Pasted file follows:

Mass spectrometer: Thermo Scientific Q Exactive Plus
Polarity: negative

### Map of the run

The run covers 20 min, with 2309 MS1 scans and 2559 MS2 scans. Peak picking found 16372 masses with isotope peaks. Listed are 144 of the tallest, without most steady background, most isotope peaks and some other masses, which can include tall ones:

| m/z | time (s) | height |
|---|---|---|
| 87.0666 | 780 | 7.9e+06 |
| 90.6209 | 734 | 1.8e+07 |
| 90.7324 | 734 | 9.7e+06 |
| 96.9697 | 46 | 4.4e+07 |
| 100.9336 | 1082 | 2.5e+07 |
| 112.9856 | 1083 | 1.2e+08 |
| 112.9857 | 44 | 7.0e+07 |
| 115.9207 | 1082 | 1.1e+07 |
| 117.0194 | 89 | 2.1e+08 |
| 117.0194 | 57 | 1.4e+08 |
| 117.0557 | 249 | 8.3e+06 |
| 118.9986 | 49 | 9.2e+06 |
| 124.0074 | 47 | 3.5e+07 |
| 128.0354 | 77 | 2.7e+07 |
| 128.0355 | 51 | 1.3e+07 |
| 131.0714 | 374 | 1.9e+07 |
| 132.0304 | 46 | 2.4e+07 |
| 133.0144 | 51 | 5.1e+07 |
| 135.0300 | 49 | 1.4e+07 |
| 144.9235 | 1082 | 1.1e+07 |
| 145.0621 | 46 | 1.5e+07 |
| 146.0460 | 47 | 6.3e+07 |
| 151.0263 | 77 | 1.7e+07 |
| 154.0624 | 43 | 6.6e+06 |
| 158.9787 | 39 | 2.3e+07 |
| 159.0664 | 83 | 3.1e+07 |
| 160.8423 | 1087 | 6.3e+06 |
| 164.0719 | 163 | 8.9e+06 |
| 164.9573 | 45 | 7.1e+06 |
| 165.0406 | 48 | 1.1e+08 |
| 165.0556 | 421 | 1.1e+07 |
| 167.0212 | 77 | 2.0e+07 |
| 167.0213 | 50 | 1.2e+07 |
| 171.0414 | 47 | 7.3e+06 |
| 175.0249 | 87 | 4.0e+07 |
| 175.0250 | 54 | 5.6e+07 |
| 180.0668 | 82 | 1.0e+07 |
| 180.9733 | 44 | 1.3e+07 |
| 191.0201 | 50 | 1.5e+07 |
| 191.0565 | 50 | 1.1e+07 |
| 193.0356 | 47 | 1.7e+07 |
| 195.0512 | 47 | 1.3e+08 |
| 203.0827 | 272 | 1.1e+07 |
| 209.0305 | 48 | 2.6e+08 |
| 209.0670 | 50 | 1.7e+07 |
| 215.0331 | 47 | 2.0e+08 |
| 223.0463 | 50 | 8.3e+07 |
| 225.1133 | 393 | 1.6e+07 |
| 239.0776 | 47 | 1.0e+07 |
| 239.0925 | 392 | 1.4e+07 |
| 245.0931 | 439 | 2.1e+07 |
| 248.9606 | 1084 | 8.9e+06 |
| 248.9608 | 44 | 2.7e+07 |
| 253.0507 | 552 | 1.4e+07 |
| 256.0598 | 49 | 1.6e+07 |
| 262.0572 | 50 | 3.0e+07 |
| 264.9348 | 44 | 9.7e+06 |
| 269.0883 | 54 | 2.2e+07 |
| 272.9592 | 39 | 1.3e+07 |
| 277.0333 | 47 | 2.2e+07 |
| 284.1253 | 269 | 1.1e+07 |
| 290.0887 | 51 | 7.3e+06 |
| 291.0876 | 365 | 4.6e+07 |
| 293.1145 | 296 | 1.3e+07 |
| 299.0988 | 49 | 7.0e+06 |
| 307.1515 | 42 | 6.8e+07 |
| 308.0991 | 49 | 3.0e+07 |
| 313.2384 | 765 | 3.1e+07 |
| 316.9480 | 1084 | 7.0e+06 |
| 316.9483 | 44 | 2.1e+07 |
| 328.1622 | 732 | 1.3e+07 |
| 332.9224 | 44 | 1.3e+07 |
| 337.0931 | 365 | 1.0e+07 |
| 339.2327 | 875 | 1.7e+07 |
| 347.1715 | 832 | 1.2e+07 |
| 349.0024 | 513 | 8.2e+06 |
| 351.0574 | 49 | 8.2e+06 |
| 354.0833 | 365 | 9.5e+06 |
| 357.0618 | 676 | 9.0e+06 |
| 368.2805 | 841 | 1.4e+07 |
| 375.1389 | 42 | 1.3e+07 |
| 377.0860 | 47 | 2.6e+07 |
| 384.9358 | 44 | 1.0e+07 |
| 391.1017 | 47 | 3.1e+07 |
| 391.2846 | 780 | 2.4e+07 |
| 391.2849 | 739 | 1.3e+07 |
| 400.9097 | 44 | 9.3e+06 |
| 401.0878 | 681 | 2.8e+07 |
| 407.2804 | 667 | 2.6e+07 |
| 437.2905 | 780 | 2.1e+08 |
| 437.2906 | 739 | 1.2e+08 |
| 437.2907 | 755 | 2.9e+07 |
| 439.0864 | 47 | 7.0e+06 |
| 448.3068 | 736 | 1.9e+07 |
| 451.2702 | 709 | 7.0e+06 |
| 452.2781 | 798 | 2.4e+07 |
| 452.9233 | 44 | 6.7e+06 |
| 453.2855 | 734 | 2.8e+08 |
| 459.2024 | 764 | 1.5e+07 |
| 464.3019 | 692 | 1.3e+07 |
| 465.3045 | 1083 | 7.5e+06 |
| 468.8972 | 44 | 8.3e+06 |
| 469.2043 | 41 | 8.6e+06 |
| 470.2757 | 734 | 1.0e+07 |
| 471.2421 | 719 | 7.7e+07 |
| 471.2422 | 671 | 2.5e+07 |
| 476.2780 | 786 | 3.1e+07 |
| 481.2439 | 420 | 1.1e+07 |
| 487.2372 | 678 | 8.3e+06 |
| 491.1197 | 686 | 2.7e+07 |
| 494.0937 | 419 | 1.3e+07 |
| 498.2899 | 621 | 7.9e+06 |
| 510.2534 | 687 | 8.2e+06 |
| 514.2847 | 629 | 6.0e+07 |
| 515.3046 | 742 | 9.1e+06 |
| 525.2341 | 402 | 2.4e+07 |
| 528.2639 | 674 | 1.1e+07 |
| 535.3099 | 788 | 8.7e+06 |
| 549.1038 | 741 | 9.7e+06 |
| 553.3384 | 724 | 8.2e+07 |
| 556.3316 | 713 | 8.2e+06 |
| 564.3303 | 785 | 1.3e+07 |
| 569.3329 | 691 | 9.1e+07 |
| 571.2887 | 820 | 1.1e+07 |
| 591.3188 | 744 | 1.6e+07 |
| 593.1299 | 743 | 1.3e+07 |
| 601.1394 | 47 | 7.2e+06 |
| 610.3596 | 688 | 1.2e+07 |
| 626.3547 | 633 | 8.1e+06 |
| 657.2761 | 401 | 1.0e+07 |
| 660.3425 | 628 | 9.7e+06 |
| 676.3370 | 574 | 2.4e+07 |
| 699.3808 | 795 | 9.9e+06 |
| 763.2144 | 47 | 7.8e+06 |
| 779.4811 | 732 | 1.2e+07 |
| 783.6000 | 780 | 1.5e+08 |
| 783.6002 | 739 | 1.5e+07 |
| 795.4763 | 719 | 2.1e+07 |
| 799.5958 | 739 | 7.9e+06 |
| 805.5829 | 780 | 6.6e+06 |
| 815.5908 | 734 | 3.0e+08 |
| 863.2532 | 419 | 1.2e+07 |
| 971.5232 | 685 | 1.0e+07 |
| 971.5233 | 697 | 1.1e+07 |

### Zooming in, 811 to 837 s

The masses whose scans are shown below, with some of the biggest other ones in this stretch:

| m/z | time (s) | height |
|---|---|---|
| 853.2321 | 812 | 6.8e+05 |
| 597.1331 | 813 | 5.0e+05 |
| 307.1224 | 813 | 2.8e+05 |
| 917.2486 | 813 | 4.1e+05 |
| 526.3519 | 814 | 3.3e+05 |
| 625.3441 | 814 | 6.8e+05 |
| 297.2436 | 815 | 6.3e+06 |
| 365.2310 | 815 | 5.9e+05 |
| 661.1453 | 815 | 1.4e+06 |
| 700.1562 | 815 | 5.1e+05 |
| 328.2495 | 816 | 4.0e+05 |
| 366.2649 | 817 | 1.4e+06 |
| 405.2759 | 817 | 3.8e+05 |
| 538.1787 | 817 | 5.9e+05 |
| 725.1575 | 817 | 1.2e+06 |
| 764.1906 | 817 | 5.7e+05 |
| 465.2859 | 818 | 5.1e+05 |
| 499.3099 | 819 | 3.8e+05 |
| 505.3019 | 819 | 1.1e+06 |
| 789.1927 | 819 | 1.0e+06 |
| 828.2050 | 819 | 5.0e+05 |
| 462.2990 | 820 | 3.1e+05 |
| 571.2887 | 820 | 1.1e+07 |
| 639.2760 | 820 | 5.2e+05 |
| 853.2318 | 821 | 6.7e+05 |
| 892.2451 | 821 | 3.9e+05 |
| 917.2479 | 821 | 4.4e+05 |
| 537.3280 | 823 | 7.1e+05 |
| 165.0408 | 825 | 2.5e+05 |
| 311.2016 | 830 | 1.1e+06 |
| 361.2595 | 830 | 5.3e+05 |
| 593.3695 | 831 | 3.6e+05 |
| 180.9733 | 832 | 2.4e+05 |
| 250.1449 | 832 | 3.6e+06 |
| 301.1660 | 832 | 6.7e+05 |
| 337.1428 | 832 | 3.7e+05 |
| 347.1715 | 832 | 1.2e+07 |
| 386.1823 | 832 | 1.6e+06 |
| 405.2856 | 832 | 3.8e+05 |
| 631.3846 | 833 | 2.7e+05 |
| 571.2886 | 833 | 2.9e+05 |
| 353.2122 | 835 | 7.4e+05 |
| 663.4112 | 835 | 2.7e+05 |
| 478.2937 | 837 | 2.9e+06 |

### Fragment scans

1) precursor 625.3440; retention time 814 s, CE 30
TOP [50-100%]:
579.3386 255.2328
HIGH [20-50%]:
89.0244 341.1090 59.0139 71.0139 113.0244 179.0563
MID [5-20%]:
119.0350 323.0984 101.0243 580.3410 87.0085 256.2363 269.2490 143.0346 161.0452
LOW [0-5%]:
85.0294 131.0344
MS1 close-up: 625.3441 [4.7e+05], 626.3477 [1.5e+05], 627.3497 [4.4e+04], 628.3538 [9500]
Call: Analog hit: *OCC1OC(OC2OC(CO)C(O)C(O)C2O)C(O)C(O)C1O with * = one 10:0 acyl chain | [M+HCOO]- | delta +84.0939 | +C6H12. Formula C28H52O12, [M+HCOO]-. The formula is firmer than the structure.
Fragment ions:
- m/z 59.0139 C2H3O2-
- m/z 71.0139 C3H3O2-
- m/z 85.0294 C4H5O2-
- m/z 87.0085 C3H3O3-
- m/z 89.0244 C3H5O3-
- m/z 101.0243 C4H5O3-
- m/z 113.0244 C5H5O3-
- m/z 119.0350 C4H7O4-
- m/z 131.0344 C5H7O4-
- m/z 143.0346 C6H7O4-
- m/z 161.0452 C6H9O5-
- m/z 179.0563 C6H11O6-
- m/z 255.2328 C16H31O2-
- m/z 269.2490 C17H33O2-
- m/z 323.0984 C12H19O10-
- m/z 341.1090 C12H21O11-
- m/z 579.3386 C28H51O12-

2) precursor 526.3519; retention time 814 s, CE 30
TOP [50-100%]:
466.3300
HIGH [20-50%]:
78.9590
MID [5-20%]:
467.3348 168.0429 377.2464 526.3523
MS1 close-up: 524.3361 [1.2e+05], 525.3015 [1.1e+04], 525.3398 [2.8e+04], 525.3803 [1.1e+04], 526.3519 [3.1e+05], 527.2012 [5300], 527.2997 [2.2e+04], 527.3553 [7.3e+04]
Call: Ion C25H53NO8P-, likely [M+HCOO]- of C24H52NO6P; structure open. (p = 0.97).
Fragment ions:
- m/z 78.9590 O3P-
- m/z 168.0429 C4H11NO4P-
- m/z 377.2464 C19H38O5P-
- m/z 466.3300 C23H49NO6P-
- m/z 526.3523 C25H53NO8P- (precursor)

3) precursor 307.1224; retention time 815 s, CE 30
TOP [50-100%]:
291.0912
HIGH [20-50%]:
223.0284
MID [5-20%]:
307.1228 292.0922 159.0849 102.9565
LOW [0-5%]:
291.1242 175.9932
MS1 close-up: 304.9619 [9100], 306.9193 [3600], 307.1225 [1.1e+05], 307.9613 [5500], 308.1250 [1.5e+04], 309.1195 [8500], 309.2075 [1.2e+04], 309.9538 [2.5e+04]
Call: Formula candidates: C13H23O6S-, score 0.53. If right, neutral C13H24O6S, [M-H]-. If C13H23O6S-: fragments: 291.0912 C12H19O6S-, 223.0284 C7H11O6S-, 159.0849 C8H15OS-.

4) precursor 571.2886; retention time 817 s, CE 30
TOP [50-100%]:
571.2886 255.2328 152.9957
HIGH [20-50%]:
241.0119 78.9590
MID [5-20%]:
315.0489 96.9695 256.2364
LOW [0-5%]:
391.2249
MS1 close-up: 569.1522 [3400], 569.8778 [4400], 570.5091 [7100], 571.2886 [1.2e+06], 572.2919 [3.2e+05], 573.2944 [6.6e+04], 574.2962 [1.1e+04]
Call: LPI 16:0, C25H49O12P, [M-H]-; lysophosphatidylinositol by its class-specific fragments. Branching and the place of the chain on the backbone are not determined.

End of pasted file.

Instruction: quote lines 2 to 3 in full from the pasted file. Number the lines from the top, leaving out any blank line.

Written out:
Polarity: negative

### Map of the run